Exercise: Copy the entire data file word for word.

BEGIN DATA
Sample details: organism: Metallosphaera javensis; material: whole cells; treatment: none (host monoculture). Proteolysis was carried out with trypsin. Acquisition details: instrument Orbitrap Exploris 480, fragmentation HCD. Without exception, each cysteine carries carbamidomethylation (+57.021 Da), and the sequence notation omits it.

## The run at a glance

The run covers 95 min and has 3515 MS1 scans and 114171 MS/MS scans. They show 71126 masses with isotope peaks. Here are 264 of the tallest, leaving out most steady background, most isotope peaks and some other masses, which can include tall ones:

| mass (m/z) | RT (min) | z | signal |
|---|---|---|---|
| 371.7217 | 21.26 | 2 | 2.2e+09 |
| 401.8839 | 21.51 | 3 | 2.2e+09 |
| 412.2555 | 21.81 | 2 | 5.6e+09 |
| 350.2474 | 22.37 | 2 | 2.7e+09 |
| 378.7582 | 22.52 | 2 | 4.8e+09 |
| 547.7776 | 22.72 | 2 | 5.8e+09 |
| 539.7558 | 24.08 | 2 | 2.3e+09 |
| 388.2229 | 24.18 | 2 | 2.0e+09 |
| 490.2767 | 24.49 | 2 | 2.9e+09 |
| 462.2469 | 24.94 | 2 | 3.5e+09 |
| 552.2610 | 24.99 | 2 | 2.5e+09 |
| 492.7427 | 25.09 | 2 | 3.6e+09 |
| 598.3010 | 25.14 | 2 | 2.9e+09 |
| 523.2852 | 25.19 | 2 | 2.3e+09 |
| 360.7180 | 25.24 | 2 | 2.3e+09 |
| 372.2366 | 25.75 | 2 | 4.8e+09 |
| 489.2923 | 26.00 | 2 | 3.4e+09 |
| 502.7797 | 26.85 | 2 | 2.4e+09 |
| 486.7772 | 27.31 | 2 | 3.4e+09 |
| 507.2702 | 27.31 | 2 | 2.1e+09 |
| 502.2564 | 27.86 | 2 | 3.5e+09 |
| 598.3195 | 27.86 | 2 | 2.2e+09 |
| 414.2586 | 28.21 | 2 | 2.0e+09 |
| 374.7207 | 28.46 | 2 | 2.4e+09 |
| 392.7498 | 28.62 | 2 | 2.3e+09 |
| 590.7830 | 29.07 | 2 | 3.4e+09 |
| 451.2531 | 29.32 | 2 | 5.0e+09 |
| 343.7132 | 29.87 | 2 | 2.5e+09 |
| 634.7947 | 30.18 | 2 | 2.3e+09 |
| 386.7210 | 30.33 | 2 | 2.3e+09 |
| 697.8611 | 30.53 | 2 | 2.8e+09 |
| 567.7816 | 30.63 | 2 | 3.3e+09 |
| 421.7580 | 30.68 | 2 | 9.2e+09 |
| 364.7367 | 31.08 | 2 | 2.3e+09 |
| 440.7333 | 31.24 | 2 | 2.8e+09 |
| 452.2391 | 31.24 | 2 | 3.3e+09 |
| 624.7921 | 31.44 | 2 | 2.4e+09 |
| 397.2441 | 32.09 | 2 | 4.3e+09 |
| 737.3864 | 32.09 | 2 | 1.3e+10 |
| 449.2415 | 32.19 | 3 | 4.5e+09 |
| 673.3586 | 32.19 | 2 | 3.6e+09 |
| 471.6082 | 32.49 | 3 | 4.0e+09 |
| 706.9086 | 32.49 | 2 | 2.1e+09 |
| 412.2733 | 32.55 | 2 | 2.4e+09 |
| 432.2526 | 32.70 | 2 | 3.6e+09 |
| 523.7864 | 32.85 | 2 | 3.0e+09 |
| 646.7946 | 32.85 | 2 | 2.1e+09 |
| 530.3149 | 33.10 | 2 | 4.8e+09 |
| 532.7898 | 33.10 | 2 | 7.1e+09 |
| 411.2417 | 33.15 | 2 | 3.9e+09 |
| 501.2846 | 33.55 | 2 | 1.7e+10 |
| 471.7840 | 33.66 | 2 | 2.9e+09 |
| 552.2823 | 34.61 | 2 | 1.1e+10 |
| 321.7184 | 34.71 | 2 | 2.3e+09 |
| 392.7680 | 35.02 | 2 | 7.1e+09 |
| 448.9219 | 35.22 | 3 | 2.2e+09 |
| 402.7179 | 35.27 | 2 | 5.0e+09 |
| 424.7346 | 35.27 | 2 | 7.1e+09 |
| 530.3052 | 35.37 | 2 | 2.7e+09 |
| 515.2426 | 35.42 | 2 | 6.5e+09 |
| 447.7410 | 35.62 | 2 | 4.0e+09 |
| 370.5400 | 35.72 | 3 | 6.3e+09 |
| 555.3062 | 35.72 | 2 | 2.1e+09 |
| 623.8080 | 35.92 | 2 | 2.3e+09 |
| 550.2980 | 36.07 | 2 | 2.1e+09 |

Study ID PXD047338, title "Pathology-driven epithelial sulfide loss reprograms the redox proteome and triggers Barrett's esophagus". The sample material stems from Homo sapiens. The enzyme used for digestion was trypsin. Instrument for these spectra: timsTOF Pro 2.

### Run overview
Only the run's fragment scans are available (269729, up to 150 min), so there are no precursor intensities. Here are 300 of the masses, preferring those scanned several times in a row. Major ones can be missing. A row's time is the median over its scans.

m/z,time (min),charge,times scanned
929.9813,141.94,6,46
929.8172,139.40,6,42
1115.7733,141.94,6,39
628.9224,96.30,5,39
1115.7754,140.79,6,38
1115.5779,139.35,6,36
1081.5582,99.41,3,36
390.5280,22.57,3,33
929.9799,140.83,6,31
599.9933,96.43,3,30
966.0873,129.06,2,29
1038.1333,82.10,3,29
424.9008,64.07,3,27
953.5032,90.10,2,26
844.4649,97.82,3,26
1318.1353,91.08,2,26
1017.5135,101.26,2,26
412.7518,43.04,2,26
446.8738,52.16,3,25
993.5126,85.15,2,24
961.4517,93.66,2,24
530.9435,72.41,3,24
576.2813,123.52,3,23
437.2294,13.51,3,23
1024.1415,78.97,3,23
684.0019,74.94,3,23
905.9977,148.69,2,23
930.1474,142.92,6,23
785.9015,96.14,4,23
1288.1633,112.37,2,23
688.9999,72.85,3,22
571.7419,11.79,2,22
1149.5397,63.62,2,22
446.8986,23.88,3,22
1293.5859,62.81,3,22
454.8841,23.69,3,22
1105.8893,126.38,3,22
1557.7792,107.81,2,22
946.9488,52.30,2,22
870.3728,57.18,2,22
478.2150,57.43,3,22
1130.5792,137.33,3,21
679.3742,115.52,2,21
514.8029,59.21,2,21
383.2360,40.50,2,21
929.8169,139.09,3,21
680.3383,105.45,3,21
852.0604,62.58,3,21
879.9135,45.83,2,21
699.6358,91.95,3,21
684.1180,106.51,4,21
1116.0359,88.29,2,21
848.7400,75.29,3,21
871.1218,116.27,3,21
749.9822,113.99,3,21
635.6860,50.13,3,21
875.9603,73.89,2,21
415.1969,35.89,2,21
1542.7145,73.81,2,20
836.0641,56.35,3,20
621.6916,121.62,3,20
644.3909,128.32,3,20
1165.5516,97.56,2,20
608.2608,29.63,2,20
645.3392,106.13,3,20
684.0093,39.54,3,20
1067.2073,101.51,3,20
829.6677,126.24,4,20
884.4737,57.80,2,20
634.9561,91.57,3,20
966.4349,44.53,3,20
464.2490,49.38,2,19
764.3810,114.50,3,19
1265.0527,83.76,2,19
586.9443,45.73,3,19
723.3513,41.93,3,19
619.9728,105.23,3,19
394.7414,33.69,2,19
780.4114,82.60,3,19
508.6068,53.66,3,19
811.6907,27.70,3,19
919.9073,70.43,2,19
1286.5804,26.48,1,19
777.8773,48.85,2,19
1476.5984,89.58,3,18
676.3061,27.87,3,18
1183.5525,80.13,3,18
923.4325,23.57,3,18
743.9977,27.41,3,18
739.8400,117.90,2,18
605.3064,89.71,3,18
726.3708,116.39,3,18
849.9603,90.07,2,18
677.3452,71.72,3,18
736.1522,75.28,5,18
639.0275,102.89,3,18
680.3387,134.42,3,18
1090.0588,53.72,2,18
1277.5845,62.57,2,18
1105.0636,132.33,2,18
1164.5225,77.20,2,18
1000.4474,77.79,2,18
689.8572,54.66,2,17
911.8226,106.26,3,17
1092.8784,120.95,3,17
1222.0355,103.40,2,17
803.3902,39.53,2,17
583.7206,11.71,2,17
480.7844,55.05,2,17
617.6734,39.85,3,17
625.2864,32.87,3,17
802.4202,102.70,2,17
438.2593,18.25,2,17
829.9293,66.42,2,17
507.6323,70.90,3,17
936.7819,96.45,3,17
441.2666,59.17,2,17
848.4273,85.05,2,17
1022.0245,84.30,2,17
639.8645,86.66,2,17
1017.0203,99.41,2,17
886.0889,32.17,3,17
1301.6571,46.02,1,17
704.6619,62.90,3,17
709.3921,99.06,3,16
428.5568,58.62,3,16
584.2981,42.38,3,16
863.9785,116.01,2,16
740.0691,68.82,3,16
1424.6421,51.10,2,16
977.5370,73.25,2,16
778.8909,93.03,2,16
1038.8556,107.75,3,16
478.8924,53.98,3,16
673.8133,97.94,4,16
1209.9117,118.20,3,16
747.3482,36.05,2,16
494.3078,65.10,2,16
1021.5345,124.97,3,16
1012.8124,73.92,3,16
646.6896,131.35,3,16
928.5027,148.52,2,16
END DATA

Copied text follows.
Sample details: organism: Metallosphaera javensis; material: whole cells; treatment: none (host monoculture). Proteolysis was carried out with trypsin. Acquisition details: instrument Orbitrap Exploris 480, fragmentation HCD. Without exception, each cysteine carries carbamidomethylation (+57.021 Da), and the sequence notation omits it.

## The run at a glance

The run covers 95 min and has 3515 MS1 scans and 114171 MS/MS scans. They show 71126 masses with isotope peaks. Here are 264 of the tallest, leaving out most steady background, most isotope peaks and some other masses, which can include tall ones:

| mass (m/z) | RT (min) | z | signal |
|---|---|---|---|
| 371.7217 | 21.26 | 2 | 2.2e+09 |
| 401.8839 | 21.51 | 3 | 2.2e+09 |
| 412.2555 | 21.81 | 2 | 5.6e+09 |
| 350.2474 | 22.37 | 2 | 2.7e+09 |
| 378.7582 | 22.52 | 2 | 4.8e+09 |
| 547.7776 | 22.72 | 2 | 5.8e+09 |
| 539.7558 | 24.08 | 2 | 2.3e+09 |
| 388.2229 | 24.18 | 2 | 2.0e+09 |
| 490.2767 | 24.49 | 2 | 2.9e+09 |
| 462.2469 | 24.94 | 2 | 3.5e+09 |
| 552.2610 | 24.99 | 2 | 2.5e+09 |
| 492.7427 | 25.09 | 2 | 3.6e+09 |
| 598.3010 | 25.14 | 2 | 2.9e+09 |
| 523.2852 | 25.19 | 2 | 2.3e+09 |
| 360.7180 | 25.24 | 2 | 2.3e+09 |
| 372.2366 | 25.75 | 2 | 4.8e+09 |
| 489.2923 | 26.00 | 2 | 3.4e+09 |
| 502.7797 | 26.85 | 2 | 2.4e+09 |
| 486.7772 | 27.31 | 2 | 3.4e+09 |
| 507.2702 | 27.31 | 2 | 2.1e+09 |
| 502.2564 | 27.86 | 2 | 3.5e+09 |
| 598.3195 | 27.86 | 2 | 2.2e+09 |
| 414.2586 | 28.21 | 2 | 2.0e+09 |
| 374.7207 | 28.46 | 2 | 2.4e+09 |
| 392.7498 | 28.62 | 2 | 2.3e+09 |
| 590.7830 | 29.07 | 2 | 3.4e+09 |
| 451.2531 | 29.32 | 2 | 5.0e+09 |
| 343.7132 | 29.87 | 2 | 2.5e+09 |
| 634.7947 | 30.18 | 2 | 2.3e+09 |
| 386.7210 | 30.33 | 2 | 2.3e+09 |
| 697.8611 | 30.53 | 2 | 2.8e+09 |
| 567.7816 | 30.63 | 2 | 3.3e+09 |
| 421.7580 | 30.68 | 2 | 9.2e+09 |
| 364.7367 | 31.08 | 2 | 2.3e+09 |
| 440.7333 | 31.24 | 2 | 2.8e+09 |
| 452.2391 | 31.24 | 2 | 3.3e+09 |
| 624.7921 | 31.44 | 2 | 2.4e+09 |
| 397.2441 | 32.09 | 2 | 4.3e+09 |
| 737.3864 | 32.09 | 2 | 1.3e+10 |
| 449.2415 | 32.19 | 3 | 4.5e+09 |
| 673.3586 | 32.19 | 2 | 3.6e+09 |
| 471.6082 | 32.49 | 3 | 4.0e+09 |
| 706.9086 | 32.49 | 2 | 2.1e+09 |
| 412.2733 | 32.55 | 2 | 2.4e+09 |
| 432.2526 | 32.70 | 2 | 3.6e+09 |
| 523.7864 | 32.85 | 2 | 3.0e+09 |
| 646.7946 | 32.85 | 2 | 2.1e+09 |
| 530.3149 | 33.10 | 2 | 4.8e+09 |
| 532.7898 | 33.10 | 2 | 7.1e+09 |
| 411.2417 | 33.15 | 2 | 3.9e+09 |
| 501.2846 | 33.55 | 2 | 1.7e+10 |
| 471.7840 | 33.66 | 2 | 2.9e+09 |
| 552.2823 | 34.61 | 2 | 1.1e+10 |
| 321.7184 | 34.71 | 2 | 2.3e+09 |
| 392.7680 | 35.02 | 2 | 7.1e+09 |
| 448.9219 | 35.22 | 3 | 2.2e+09 |
| 402.7179 | 35.27 | 2 | 5.0e+09 |
| 424.7346 | 35.27 | 2 | 7.1e+09 |
| 530.3052 | 35.37 | 2 | 2.7e+09 |
| 515.2426 | 35.42 | 2 | 6.5e+09 |
| 447.7410 | 35.62 | 2 | 4.0e+09 |
| 370.5400 | 35.72 | 3 | 6.3e+09 |
| 555.3062 | 35.72 | 2 | 2.1e+09 |
| 623.8080 | 35.92 | 2 | 2.3e+09 |
| 550.2980 | 36.07 | 2 | 2.1e+09 |

Study ID PXD047338, title "Pathology-driven epithelial sulfide loss reprograms the redox proteome and triggers Barrett's esophagus". The sample material stems from Homo sapiens. The enzyme used for digestion was trypsin. Instrument for these spectra: timsTOF Pro 2.

### Run overview
Only the run's fragment scans are available (269729, up to 150 min), so there are no precursor intensities. Here are 300 of the masses, preferring those scanned several times in a row. Major ones can be missing. A row's time is the median over its scans.

m/z,time (min),charge,times scanned
929.9813,141.94,6,46
929.8172,139.40,6,42
1115.7733,141.94,6,39
628.9224,96.30,5,39
1115.7754,140.79,6,38
1115.5779,139.35,6,36
1081.5582,99.41,3,36
390.5280,22.57,3,33
929.9799,140.83,6,31
599.9933,96.43,3,30
966.0873,129.06,2,29
1038.1333,82.10,3,29
424.9008,64.07,3,27
953.5032,90.10,2,26
844.4649,97.82,3,26
1318.1353,91.08,2,26
1017.5135,101.26,2,26
412.7518,43.04,2,26
446.8738,52.16,3,25
993.5126,85.15,2,24
961.4517,93.66,2,24
530.9435,72.41,3,24
576.2813,123.52,3,23
437.2294,13.51,3,23
1024.1415,78.97,3,23
684.0019,74.94,3,23
905.9977,148.69,2,23
930.1474,142.92,6,23
785.9015,96.14,4,23
1288.1633,112.37,2,23
688.9999,72.85,3,22
571.7419,11.79,2,22
1149.5397,63.62,2,22
446.8986,23.88,3,22
1293.5859,62.81,3,22
454.8841,23.69,3,22
1105.8893,126.38,3,22
1557.7792,107.81,2,22
946.9488,52.30,2,22
870.3728,57.18,2,22
478.2150,57.43,3,22
1130.5792,137.33,3,21
679.3742,115.52,2,21
514.8029,59.21,2,21
383.2360,40.50,2,21
929.8169,139.09,3,21
680.3383,105.45,3,21
852.0604,62.58,3,21
879.9135,45.83,2,21
699.6358,91.95,3,21
684.1180,106.51,4,21
1116.0359,88.29,2,21
848.7400,75.29,3,21
871.1218,116.27,3,21
749.9822,113.99,3,21
635.6860,50.13,3,21
875.9603,73.89,2,21
415.1969,35.89,2,21
1542.7145,73.81,2,20
836.0641,56.35,3,20
621.6916,121.62,3,20
644.3909,128.32,3,20
1165.5516,97.56,2,20
608.2608,29.63,2,20
645.3392,106.13,3,20
684.0093,39.54,3,20
1067.2073,101.51,3,20
829.6677,126.24,4,20
884.4737,57.80,2,20
634.9561,91.57,3,20
966.4349,44.53,3,20
464.2490,49.38,2,19
764.3810,114.50,3,19
1265.0527,83.76,2,19
586.9443,45.73,3,19
723.3513,41.93,3,19
619.9728,105.23,3,19
394.7414,33.69,2,19
780.4114,82.60,3,19
508.6068,53.66,3,19
811.6907,27.70,3,19
919.9073,70.43,2,19
1286.5804,26.48,1,19
777.8773,48.85,2,19
1476.5984,89.58,3,18
676.3061,27.87,3,18
1183.5525,80.13,3,18
923.4325,23.57,3,18
743.9977,27.41,3,18
739.8400,117.90,2,18
605.3064,89.71,3,18
726.3708,116.39,3,18
849.9603,90.07,2,18
677.3452,71.72,3,18
736.1522,75.28,5,18
639.0275,102.89,3,18
680.3387,134.42,3,18
1090.0588,53.72,2,18
1277.5845,62.57,2,18
1105.0636,132.33,2,18
1164.5225,77.20,2,18
1000.4474,77.79,2,18
689.8572,54.66,2,17
911.8226,106.26,3,17
1092.8784,120.95,3,17
1222.0355,103.40,2,17
803.3902,39.53,2,17
583.7206,11.71,2,17
480.7844,55.05,2,17
617.6734,39.85,3,17
625.2864,32.87,3,17
802.4202,102.70,2,17
438.2593,18.25,2,17
829.9293,66.42,2,17
507.6323,70.90,3,17
936.7819,96.45,3,17
441.2666,59.17,2,17
848.4273,85.05,2,17
1022.0245,84.30,2,17
639.8645,86.66,2,17
1017.0203,99.41,2,17
886.0889,32.17,3,17
1301.6571,46.02,1,17
704.6619,62.90,3,17
709.3921,99.06,3,16
428.5568,58.62,3,16
584.2981,42.38,3,16
863.9785,116.01,2,16
740.0691,68.82,3,16
1424.6421,51.10,2,16
977.5370,73.25,2,16
778.8909,93.03,2,16
1038.8556,107.75,3,16
478.8924,53.98,3,16
673.8133,97.94,4,16
1209.9117,118.20,3,16
747.3482,36.05,2,16
494.3078,65.10,2,16
1021.5345,124.97,3,16
1012.8124,73.92,3,16
646.6896,131.35,3,16
928.5027,148.52,2,16